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Hyperion Records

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Track(s) taken from CDA67257
Recording details: November 2000
Champs Hill, West Sussex, United Kingdom
Produced by Mark Brown
Engineered by Julian Millard
Release date: May 2002
Total duration: 4 minutes 58 seconds

'A vital addition to Hyperion's French song series, beautifully sung and played' (Gramophone)

‘Johnson has done much to rehabilitate the reputations of obscure composers of French Songs’ (BBC Music Magazine)

'A worthy and wonderful treat … a scintillating disc' (The Observer)

'Wonderfully idiomatic performances from singer and pianist alike, ideally recorded and presented' (The Penguin Guide to Compact Discs)

'intrinsic artistic quality and fine performance … A tantalizing glimpse of a fine talent that deserves to be remembered as more than the sixth member of Les Six' (Fanfare, USA)

Épigrammes de Théocrite, Op 13
composer
October 1918
author of text
translator of text

Introduction  EnglishFrançais
I was seduced by Theocritus’s and Petronius’s simplicity and limpidity. Besides, I had just been introduced to ‘Socrate’ of which Satie had given us the first hearing at Jane Bathori’s and which impressed me greatly.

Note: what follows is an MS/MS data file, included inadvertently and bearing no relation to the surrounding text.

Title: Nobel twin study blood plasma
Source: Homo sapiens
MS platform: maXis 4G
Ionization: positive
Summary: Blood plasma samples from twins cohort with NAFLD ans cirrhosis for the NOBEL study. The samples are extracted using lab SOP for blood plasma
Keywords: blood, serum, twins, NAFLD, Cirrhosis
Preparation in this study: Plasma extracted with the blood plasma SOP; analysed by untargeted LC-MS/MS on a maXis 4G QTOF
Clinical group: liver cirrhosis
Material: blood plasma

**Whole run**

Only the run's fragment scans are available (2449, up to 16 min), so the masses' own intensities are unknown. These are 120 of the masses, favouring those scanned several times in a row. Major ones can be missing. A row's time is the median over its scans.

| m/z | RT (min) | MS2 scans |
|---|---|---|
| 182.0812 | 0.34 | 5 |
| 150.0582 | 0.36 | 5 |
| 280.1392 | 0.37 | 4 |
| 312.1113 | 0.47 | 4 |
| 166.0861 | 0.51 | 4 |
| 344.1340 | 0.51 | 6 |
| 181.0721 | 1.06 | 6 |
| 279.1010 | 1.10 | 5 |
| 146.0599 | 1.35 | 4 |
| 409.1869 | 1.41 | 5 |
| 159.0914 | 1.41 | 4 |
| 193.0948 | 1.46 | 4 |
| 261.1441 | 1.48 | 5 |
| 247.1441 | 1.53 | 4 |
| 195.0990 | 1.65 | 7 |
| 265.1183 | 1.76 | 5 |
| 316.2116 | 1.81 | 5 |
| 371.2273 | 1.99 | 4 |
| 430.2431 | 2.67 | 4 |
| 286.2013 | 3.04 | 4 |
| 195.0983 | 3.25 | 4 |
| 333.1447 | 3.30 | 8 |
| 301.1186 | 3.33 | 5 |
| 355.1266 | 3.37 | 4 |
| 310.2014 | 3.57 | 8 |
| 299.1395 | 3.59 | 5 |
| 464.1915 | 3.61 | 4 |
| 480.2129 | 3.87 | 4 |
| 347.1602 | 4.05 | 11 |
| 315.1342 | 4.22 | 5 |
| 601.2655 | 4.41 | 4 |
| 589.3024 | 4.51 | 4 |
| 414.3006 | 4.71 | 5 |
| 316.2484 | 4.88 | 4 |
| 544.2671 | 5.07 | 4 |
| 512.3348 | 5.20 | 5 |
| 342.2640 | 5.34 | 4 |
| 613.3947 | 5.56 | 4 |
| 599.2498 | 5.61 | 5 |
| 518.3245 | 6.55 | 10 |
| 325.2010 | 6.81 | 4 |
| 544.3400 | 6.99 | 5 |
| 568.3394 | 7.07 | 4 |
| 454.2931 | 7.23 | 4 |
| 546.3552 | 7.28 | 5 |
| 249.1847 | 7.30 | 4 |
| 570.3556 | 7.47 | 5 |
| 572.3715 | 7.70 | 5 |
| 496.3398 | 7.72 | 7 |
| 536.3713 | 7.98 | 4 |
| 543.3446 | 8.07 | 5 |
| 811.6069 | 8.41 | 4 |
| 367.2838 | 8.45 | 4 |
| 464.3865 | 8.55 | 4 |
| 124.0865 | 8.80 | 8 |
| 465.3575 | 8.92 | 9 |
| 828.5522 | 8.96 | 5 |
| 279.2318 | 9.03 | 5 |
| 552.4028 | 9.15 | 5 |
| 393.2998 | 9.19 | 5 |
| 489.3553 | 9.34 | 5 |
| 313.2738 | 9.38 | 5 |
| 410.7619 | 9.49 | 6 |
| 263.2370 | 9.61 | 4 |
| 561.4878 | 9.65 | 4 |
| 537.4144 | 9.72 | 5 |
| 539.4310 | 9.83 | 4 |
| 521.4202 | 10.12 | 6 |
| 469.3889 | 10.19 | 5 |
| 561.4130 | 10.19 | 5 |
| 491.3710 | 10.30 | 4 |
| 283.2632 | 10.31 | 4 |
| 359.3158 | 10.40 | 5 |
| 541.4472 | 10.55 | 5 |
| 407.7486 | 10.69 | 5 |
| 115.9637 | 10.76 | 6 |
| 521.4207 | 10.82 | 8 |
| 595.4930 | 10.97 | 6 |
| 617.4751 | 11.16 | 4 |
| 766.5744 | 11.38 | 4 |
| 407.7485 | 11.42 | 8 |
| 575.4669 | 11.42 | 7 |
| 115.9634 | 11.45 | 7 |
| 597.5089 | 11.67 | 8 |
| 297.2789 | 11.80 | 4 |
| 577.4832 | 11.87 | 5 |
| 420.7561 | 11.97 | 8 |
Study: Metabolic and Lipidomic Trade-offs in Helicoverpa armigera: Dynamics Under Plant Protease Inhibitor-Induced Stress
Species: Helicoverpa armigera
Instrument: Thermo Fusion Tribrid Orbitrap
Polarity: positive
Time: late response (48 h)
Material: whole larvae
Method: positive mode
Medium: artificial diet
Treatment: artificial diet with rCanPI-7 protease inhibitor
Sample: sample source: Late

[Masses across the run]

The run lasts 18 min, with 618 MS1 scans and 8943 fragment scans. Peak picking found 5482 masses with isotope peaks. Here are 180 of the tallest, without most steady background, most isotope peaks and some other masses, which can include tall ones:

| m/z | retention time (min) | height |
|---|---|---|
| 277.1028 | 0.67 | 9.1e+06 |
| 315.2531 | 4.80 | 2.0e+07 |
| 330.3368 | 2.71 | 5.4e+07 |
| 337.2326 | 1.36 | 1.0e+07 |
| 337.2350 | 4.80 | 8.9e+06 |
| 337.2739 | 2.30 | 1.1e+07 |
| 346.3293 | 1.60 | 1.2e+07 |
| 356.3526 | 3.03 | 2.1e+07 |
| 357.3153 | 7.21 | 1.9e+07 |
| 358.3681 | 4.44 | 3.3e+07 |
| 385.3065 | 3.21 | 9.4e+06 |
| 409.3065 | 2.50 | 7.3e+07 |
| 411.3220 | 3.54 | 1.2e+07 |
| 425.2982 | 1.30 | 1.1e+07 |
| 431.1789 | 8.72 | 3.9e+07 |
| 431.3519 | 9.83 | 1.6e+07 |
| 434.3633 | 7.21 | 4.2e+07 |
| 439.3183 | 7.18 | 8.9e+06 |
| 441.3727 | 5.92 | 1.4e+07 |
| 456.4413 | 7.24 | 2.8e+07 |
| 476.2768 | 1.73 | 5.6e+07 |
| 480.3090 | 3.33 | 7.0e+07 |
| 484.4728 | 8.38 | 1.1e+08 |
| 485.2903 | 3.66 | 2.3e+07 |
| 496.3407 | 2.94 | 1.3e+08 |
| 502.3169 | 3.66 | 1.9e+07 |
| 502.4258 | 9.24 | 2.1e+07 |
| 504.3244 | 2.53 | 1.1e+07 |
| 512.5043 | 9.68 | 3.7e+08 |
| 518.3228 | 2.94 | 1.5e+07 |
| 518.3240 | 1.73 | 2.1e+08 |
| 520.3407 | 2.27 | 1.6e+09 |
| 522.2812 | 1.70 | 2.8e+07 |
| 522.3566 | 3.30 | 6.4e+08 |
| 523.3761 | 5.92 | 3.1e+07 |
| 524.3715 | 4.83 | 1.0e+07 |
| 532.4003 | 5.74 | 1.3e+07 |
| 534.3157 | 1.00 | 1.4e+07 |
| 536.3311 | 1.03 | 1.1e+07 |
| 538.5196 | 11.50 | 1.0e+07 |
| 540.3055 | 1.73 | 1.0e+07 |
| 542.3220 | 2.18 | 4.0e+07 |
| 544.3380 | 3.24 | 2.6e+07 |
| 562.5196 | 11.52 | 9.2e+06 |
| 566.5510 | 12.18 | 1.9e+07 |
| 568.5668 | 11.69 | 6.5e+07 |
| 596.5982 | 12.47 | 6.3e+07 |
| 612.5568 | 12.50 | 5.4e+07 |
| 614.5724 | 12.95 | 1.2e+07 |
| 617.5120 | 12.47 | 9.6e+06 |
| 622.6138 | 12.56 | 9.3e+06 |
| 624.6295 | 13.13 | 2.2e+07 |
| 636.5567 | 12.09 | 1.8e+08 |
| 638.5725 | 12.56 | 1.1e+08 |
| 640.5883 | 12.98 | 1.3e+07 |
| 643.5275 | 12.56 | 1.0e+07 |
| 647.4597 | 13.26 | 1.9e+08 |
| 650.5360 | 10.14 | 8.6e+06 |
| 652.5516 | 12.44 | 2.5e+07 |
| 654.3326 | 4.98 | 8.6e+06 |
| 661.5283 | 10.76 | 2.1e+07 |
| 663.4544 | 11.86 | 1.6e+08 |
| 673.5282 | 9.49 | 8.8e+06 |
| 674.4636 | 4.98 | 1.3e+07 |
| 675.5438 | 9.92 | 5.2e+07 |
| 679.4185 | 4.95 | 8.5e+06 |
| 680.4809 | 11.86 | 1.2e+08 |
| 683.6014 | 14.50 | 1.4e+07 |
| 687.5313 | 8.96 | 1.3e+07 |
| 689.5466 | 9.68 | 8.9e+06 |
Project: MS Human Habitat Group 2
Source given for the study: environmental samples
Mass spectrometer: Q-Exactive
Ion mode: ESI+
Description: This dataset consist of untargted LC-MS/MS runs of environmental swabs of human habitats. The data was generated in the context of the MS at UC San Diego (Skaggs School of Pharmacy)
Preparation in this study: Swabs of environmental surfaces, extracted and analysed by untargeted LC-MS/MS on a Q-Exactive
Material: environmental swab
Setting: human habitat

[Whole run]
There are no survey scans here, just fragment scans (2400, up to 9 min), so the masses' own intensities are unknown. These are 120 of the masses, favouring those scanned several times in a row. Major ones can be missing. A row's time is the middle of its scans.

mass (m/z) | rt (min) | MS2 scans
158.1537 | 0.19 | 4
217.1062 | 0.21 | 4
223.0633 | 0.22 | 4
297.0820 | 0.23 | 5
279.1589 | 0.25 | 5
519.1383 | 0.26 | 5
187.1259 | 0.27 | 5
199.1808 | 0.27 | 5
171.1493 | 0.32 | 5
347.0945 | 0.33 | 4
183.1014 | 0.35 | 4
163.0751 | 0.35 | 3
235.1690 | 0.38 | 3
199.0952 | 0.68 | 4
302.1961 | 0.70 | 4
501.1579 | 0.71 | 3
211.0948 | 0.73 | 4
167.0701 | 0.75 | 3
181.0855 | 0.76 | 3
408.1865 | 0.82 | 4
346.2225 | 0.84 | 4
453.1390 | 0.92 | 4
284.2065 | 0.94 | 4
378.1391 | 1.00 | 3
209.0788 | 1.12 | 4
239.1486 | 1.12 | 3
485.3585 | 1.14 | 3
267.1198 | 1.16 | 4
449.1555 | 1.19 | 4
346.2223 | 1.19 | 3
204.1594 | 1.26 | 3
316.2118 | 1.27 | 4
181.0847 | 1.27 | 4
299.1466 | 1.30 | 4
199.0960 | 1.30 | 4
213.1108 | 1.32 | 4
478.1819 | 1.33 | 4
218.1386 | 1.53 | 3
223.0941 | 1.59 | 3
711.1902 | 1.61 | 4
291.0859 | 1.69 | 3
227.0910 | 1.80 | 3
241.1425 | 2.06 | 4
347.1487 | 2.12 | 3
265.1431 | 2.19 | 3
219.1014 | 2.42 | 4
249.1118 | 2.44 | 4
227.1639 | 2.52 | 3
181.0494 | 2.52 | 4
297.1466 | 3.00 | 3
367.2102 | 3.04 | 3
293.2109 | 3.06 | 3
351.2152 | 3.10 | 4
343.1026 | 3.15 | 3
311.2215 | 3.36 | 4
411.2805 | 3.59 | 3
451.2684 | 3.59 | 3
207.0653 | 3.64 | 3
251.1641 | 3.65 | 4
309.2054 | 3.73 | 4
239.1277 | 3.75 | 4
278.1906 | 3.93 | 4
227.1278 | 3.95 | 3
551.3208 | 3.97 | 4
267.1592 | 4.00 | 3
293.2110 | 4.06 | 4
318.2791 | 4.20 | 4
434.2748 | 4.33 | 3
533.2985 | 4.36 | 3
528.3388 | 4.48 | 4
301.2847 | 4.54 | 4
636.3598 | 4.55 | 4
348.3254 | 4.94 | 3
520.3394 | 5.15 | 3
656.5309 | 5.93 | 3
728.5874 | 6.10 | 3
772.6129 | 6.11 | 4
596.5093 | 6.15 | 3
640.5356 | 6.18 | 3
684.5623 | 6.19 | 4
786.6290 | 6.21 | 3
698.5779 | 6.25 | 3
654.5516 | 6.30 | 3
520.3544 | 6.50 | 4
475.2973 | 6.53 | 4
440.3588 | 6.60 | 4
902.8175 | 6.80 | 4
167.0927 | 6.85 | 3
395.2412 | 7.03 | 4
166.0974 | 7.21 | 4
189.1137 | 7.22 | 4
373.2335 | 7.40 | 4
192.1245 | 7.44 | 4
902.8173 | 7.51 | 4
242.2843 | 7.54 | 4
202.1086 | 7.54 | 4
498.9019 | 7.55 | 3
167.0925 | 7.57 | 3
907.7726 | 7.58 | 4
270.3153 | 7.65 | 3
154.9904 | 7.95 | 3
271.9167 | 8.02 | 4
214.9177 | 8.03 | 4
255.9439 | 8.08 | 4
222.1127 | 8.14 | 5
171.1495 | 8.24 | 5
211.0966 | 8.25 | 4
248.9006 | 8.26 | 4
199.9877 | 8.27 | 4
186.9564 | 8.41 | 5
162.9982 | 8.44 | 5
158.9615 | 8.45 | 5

It is obvious that the style of ‘Socrate’ influenced my Epigrammes and Trois Poèmes de Pétrone appreciably. It seems to me, though, that there are essential differences which separate my songs from Satie’s piece. The latter is static and aims at being static since it was conceived in the monotonous rhythm of a reading. The former embraces a liberty of movement, with a melodic line far more eventful. It is rather in the writing that analogies can be found, particularly in the use of scales and progressions of fourths, the almost naked aspect of the accompaniment, and the intention to create a music simple and clear.
Epigrammes de Théocrite and Trois Poèmes de Pétrone written a month after, are, I believe, the only two examples in my catalogue showing the influence, essentially short-lived then, of the ‘bon maître’ from Arcueil [Satie]. A fleeting smile, then, but a friendly, grateful smile.

(Louis Durey, from his Catalogue Commenté, translation by Isabelle Battioni)

from notes by Graham Johnson © 2002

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